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Tea gown

  • Place of origin:

    Paris (made)

  • Date:

    ca. 1900 (made)

  • Artist/Maker:

    Worth (designer)

  • Materials and Techniques:

    Satin, chiffon crêpe with ecru tamboured net, lace, lined, boned

  • Credit Line:

    Given by Lady Hoyer Millar

  • Museum number:


  • Gallery location:

    In Storage

The elaborate and luxurious decoration on this gown characterises fashionable 'at home' wear of the late 19th century and early 20th. It was worn by the mother of Lady Hoyer Millar. In September 1900 The Queen, The Lady's Newspaper described the ideal tea-gown: 'It is quite a perfect gown showing soft falling kilted flounces at the hem, silk muslin or silk serving to enhance the beauty of incomparable lace'.

The waist stay (20 inch waist) has the 'Worth Paris' label and is inscribed with the number '63331'. Charles Frederick Worth (1825-1895) was a celebrated couture dressmaker in Paris. He was born in England at Bourne in Lincolnshire, and started working at the age of 12 in a draper’s shop in London. After working for various haberdashers and silk mercers, he left for Paris in 1845. In 1858 he went into partnership with a Swedish businessman, Otto Bobergh, and opened his own house. He was soon patronised by the Empress Eugénie (1826-1920), wife of the French Emperor, Napoleon III, and her influence was instrumental to his success. Obtaining made-to-measure clothes from his house was a symbol of social and financial success. They were appreciated for their beauty, elegance and fine workmanship.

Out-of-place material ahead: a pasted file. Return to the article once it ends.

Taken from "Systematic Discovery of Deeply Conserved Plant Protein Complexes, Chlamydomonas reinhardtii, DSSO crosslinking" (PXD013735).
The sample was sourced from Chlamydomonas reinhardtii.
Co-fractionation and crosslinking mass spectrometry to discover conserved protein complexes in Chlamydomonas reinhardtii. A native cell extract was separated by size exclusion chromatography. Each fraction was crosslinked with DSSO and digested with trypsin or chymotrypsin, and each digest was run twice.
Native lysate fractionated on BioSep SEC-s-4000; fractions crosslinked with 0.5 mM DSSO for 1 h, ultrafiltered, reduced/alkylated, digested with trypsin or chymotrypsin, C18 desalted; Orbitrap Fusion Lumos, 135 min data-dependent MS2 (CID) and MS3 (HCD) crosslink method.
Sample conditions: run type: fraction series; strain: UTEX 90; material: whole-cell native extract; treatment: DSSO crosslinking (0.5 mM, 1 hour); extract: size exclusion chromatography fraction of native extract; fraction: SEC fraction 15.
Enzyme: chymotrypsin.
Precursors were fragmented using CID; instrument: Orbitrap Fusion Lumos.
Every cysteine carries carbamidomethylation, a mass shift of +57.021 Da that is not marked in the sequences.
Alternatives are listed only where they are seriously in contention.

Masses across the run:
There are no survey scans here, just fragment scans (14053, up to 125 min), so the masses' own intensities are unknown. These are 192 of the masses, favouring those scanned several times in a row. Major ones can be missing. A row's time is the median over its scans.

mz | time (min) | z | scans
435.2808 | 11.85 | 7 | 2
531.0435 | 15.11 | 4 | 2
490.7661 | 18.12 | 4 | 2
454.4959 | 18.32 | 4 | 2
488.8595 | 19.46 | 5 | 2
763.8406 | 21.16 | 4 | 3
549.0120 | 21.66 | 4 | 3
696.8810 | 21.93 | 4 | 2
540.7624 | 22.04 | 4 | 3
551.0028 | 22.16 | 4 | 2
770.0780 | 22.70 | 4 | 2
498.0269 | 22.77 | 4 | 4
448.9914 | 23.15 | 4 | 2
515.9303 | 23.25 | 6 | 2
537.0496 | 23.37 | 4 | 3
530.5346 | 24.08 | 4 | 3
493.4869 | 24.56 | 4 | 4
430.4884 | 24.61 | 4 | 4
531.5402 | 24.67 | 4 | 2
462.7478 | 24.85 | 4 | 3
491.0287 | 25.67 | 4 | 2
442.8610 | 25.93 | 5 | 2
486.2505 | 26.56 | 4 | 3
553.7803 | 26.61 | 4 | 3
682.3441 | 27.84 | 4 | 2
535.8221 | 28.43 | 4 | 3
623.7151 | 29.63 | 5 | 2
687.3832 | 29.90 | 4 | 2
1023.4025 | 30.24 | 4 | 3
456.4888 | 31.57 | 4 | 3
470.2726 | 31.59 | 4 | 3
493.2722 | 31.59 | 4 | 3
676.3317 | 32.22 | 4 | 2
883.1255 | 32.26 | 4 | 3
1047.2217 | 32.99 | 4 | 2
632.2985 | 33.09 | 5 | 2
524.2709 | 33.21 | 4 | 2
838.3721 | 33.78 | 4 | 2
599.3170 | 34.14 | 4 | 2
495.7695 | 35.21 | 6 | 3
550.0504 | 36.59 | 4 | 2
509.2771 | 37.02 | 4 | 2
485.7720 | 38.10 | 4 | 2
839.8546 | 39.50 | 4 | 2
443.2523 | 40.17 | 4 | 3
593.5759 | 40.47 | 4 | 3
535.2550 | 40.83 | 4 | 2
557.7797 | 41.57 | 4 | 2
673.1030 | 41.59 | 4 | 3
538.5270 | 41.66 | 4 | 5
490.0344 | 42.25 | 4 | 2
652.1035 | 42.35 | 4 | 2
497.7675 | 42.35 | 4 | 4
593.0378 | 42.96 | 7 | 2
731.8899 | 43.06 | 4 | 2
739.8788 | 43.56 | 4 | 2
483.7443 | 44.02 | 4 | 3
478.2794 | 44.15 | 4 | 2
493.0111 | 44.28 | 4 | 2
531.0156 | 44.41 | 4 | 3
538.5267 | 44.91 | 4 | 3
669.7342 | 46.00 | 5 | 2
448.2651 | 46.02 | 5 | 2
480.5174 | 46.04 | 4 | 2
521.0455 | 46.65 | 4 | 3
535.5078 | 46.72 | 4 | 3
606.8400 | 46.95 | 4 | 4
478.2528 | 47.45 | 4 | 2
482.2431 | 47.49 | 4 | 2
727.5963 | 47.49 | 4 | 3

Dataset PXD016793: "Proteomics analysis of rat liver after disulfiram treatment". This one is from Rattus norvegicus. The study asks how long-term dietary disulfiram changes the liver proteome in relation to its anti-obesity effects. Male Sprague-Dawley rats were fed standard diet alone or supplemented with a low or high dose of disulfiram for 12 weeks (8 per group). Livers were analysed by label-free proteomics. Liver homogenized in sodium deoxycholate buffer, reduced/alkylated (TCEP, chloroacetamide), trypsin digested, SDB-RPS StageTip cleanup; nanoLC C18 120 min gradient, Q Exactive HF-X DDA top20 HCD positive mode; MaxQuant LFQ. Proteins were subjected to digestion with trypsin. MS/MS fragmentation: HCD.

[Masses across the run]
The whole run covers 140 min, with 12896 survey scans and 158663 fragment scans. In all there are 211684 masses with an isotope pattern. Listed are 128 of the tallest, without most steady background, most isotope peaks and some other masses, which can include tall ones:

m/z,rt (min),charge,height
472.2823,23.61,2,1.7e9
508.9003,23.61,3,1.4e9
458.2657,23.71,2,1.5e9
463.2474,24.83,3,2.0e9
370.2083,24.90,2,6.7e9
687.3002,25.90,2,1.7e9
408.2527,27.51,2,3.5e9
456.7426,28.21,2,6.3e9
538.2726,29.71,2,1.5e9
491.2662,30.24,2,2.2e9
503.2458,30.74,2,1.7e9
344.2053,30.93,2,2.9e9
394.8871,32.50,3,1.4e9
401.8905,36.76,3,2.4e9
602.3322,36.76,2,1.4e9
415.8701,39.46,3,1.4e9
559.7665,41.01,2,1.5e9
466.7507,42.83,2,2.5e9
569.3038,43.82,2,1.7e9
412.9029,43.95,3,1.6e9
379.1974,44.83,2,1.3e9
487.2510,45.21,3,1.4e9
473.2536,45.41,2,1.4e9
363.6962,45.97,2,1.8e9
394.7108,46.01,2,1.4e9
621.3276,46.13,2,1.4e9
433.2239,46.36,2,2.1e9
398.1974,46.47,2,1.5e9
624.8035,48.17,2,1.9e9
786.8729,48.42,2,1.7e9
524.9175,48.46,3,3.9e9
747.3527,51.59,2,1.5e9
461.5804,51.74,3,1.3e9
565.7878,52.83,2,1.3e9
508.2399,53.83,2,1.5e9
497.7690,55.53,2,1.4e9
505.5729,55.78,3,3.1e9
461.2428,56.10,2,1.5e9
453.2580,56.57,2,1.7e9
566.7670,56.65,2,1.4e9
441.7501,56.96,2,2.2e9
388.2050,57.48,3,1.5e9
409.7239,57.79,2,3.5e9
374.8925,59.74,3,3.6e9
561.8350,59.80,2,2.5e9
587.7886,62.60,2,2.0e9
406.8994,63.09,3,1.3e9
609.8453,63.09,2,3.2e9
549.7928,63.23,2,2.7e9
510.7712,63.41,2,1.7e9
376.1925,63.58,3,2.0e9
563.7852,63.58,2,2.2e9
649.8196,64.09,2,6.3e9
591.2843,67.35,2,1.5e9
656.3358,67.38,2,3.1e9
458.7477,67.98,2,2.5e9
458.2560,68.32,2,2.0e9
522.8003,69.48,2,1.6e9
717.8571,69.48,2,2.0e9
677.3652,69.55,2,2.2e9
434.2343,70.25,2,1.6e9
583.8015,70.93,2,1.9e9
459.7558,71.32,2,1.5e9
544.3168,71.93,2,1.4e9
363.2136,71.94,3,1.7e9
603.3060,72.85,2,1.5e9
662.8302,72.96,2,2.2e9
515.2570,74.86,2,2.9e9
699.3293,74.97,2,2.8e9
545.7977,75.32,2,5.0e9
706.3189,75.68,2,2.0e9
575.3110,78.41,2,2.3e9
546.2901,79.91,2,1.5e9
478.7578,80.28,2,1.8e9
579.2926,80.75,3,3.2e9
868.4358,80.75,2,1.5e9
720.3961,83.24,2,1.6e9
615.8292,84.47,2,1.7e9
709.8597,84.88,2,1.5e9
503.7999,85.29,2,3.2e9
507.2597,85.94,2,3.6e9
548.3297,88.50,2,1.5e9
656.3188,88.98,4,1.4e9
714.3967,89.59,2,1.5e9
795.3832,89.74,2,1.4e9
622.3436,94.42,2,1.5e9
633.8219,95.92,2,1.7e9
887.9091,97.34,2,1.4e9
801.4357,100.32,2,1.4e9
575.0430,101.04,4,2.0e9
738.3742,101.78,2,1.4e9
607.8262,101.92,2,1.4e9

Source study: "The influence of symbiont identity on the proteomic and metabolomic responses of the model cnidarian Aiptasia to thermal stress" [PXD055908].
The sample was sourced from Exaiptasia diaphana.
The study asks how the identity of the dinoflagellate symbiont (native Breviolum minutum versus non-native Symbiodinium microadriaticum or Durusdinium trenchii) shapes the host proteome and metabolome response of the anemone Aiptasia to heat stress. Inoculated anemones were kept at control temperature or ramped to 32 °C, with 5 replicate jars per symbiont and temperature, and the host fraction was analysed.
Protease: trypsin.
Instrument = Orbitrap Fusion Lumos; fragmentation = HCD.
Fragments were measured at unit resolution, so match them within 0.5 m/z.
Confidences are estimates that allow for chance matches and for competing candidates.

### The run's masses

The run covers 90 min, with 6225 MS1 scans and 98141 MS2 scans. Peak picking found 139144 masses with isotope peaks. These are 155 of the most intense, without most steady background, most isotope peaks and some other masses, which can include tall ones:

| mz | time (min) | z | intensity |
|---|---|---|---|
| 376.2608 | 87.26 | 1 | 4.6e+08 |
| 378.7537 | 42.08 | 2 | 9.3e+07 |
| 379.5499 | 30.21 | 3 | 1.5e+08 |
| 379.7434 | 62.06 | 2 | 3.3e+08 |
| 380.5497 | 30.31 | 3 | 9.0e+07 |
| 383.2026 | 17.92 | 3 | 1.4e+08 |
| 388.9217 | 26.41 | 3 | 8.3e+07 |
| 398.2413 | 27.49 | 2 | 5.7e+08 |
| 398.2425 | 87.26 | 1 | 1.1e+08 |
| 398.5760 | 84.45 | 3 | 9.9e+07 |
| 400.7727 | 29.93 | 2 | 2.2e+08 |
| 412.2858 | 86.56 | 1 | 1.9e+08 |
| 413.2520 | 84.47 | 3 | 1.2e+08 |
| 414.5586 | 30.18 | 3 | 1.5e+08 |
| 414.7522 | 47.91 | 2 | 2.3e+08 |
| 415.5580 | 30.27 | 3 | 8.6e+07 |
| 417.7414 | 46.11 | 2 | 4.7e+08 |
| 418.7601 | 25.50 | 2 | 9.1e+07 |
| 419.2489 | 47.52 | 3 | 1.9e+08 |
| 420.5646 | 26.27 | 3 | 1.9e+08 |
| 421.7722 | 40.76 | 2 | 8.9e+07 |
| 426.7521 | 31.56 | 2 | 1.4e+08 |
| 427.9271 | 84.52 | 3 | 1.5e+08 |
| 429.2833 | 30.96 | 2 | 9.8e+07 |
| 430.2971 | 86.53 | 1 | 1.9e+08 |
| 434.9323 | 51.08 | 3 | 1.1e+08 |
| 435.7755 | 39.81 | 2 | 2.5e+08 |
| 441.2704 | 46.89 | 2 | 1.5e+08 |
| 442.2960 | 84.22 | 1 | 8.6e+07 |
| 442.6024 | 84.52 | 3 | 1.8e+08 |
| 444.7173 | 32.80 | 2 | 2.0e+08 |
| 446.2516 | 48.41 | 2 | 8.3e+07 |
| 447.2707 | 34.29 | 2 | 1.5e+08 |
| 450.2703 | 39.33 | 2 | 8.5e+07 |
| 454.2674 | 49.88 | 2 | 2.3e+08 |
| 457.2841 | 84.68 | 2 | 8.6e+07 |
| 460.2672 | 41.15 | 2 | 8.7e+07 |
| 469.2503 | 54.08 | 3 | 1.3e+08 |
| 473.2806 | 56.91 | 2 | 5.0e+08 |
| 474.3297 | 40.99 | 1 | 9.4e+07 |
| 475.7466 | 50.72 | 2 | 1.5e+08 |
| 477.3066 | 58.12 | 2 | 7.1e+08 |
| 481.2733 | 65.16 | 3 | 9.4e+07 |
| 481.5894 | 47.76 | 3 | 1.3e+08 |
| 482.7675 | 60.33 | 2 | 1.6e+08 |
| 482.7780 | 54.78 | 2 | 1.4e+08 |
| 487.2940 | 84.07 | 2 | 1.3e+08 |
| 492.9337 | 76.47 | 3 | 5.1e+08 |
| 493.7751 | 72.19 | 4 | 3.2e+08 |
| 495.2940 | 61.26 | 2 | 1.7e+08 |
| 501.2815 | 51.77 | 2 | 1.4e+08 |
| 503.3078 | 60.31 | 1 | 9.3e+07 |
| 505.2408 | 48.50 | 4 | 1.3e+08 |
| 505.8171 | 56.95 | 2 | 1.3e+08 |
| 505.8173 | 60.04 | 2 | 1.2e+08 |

Physical description

Satin tea gown with two delicate overlayers of pink chiffon crêpe continuing over the train. The bodice is pouched into a broad satin belt with a falling sash. The gown is machine-stitched with hand-finished. Lined with two bones which fastens at the centre front and the bodice wraps over to fasten along the left side, all with hooks and eyes. Ecru tambour embroidered net draped over the shoulders. Low neck and trimmed with an insertion of the lace, as are the cuffs of the long gauge chiffon sleeves.

Place of Origin

Paris (made)


ca. 1900 (made)


Worth (designer)

Materials and Techniques

Satin, chiffon crêpe with ecru tamboured net, lace, lined, boned

Marks and inscriptions

Marked on the waist-band

Written on the back of the waist-band

Historical context note

Worn by Lady Hoyer Millar's mother just after the birth of her second child.

Couture number 63331

Descriptive line

Satin tea gown, probably designed by Worth, Paris, ca. 1900


Fashion; Women's clothes; Lace; Embroidery; Day wear; Europeana Fashion Project


Textiles and Fashion Collection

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